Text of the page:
With Brexit on the horizon, a changing digital world and continued demand for greater employee rights, Chancellor Philip Hammond had his work cut out for this year’s Autumn Budget.
But what does it mean for you? Here’s our tax marvel, Philip Rogers, who in a short, punchy video, covers all the big news hot off the press.
Watch the video
Autumn Budget 2018
On Monday we’ll tune in for the second UK Autumn Budget, following Philip Hammond’s decision last year to bring it forward from the traditional spring slot. This gives Parliament more time to consider draft legislation before the enactment of next year’s Finance Act.
It should also mean that very few, if any, major changes will take immediate effect. But we’re not ruling out any surprises. Based on recent reports and other murmurings, here are some things to listen out for when the Chancellor gives his speech on Monday.
Entrepreneurs’ Relief – potential reduction?
Entrepreneurs’ Relief was introduced in 2008 to allow people to benefit from a capital gains tax rate of 10% on the disposal of qualifying shares and businesses. The Relief was initially subject to a £1m lifetime limit, but this has gradually increased to £10m. By claiming Entrepreneurs’ Relief, HMRC estimated that individuals benefitted from tax savings of £2.7bn in 2016/17.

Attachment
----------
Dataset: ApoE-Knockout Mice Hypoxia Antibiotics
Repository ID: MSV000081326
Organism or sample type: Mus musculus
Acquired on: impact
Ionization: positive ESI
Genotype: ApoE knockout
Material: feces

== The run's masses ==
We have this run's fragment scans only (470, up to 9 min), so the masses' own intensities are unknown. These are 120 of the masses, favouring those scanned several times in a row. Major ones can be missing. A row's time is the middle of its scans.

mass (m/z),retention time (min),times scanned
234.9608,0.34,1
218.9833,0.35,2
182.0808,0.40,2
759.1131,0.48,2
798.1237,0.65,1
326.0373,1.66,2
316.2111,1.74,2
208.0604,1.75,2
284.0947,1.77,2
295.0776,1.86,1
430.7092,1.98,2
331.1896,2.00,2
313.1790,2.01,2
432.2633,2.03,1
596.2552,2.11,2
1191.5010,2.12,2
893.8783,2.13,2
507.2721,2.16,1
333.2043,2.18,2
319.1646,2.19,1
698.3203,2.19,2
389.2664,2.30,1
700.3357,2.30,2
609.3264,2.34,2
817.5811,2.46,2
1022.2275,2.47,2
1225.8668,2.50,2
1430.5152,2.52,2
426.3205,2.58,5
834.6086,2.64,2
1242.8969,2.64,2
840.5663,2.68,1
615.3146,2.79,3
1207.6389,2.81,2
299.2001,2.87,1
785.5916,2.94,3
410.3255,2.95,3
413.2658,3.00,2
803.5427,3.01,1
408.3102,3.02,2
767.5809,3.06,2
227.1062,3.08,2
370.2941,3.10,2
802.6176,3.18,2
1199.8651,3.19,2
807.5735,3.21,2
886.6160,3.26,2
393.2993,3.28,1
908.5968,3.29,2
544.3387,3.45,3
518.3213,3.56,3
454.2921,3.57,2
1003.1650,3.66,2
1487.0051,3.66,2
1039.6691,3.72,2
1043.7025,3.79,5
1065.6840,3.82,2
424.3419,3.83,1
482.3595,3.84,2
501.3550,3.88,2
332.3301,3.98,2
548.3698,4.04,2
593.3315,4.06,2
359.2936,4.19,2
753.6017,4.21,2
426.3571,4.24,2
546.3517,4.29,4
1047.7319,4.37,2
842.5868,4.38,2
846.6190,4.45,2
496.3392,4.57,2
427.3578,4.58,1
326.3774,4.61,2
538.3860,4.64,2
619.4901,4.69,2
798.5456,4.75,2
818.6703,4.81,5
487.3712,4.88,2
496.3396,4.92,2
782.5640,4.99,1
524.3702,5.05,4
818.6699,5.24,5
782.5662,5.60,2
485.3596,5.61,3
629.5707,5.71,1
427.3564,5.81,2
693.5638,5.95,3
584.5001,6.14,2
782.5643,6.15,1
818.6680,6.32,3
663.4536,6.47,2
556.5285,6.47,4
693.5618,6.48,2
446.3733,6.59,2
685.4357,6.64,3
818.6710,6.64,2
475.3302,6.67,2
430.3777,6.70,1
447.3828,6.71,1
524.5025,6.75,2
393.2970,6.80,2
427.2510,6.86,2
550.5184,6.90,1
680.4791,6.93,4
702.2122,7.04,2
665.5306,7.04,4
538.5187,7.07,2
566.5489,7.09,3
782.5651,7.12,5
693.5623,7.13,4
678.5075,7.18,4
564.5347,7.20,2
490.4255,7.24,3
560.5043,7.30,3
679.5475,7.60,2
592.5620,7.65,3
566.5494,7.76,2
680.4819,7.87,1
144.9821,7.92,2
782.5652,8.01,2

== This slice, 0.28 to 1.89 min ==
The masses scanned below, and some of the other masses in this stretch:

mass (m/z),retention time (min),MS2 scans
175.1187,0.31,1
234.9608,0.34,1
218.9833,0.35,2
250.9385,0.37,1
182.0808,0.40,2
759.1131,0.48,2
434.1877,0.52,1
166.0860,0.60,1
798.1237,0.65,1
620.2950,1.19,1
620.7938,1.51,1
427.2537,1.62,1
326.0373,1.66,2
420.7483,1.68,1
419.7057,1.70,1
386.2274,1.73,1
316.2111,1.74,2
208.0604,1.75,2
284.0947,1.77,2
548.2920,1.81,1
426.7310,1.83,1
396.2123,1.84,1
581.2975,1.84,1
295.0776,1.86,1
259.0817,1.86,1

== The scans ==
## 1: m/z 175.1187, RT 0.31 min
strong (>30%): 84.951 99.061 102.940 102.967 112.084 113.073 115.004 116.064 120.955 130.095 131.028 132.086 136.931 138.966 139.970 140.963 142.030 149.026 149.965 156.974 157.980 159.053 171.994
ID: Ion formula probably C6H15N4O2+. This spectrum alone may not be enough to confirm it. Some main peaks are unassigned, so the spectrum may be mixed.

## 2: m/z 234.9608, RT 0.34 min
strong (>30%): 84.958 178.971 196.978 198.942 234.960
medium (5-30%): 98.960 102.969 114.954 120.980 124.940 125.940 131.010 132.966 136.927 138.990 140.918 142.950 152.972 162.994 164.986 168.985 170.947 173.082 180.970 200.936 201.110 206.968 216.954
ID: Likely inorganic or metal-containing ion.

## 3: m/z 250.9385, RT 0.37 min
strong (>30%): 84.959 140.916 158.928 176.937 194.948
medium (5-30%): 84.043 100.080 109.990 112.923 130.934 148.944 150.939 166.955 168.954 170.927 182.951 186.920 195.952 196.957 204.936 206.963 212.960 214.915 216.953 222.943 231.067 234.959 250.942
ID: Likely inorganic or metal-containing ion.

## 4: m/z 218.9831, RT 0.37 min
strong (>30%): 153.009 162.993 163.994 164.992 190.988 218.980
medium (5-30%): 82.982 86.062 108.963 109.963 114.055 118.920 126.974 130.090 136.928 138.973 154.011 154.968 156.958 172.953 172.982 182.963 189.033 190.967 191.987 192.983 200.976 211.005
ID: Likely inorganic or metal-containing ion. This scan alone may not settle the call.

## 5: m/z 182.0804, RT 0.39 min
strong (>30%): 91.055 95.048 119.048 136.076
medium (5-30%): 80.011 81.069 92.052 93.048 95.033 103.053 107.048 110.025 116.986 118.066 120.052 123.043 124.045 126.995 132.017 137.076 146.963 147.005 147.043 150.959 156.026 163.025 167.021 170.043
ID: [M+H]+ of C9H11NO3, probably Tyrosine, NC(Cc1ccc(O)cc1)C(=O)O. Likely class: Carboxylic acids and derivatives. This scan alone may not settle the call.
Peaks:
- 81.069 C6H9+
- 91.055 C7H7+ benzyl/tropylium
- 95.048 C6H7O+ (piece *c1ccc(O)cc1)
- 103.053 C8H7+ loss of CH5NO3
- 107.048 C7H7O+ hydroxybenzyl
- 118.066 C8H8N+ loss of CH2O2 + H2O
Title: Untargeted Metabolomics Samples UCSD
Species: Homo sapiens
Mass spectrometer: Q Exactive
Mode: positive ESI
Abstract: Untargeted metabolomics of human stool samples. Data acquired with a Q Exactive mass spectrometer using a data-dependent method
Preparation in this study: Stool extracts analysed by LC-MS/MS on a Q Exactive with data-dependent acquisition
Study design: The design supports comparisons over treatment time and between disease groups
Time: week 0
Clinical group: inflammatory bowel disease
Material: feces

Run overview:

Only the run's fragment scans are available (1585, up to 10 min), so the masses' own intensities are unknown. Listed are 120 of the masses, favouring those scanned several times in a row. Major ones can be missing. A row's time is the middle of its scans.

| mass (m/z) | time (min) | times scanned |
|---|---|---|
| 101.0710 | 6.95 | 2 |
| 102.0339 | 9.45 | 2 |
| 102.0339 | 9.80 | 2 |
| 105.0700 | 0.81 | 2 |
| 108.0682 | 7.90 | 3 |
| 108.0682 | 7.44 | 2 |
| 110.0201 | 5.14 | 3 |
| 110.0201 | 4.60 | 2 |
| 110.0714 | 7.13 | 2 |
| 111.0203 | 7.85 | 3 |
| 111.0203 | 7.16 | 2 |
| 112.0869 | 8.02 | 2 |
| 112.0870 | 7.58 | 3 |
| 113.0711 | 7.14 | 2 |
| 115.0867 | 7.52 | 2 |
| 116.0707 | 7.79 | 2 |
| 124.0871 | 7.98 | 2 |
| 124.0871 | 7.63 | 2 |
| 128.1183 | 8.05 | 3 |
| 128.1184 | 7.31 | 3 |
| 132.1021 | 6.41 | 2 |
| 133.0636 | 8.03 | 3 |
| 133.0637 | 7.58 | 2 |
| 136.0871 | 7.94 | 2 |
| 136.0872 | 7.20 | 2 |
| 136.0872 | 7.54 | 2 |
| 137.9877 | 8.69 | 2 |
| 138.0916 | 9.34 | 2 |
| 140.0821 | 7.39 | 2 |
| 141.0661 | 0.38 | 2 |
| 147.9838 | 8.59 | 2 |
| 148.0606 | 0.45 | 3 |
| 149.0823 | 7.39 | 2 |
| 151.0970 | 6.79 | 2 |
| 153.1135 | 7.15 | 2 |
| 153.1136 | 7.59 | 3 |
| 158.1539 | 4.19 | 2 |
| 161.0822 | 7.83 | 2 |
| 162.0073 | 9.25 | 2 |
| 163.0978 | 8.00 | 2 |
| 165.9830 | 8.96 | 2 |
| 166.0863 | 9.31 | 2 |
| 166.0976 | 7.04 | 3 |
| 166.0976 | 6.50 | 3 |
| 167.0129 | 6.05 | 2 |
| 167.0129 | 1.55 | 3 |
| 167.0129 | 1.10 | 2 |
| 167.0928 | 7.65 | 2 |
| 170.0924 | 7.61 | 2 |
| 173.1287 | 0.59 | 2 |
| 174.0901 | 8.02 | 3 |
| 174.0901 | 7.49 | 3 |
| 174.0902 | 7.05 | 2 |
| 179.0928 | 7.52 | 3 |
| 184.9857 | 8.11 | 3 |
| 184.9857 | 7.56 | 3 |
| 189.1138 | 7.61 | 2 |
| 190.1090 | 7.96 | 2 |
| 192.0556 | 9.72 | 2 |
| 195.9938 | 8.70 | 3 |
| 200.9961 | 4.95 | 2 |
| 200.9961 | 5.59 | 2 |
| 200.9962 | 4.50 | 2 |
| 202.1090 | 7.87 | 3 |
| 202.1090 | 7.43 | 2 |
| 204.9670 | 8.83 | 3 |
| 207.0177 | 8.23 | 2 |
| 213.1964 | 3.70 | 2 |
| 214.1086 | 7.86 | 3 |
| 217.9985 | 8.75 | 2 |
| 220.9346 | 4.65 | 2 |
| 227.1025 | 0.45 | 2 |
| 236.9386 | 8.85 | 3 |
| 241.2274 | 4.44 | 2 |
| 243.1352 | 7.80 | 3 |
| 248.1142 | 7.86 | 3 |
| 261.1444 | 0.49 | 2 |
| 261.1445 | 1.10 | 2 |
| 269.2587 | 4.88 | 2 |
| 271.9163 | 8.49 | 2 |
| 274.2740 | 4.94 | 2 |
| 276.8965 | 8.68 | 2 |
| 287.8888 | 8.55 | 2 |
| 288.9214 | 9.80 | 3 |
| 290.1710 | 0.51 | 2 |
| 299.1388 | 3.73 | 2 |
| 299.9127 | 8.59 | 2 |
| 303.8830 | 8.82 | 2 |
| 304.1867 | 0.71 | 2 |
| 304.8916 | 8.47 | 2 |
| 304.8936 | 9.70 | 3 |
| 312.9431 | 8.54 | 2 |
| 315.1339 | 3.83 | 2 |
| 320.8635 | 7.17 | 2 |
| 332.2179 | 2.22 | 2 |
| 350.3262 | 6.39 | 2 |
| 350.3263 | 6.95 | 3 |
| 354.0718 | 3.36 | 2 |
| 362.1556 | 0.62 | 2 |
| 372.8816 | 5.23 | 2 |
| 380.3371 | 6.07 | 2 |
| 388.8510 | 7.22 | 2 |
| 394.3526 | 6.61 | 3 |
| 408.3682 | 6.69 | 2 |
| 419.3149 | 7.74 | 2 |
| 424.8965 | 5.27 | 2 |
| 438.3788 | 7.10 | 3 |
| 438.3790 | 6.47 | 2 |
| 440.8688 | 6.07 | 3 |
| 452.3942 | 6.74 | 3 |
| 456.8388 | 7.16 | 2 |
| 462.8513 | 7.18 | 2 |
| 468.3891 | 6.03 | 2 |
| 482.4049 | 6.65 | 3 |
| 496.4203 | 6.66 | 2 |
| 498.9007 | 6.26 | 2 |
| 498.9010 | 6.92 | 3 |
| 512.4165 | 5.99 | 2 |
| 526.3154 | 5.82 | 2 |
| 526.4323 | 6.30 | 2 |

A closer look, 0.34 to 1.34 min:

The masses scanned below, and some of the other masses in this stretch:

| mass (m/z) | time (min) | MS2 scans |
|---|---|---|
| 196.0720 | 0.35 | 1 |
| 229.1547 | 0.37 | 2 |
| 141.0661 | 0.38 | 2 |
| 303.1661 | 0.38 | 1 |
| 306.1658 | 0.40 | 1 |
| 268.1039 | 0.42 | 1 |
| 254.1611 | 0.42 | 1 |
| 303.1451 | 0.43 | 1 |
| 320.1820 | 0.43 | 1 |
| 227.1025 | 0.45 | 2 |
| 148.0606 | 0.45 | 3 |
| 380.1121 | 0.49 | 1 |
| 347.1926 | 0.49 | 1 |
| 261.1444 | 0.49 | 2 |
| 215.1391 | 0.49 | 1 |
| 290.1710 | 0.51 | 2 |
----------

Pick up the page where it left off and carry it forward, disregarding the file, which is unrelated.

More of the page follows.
The Resolution Foundation – a thinktank focussing on improving living standards and reducing inequality – has challenged whether such a generous and costly relief can be justified at a time when more than £20bn is required for the NHS funding boost. The Foundation cited that the direct benefit of Entrepreneurs’ Relief is enjoyed by a tiny proportion of the population, making it, in their eyes, “the worst tax relief in the UK”.
The Office of Tax Simplification (‘OTS’) has also suggested that Entrepreneurs’ Relief, or at least what is intended to achieve, should be given a closer look. And given this, changes to Entrepreneurs’ Relief should not be ruled out.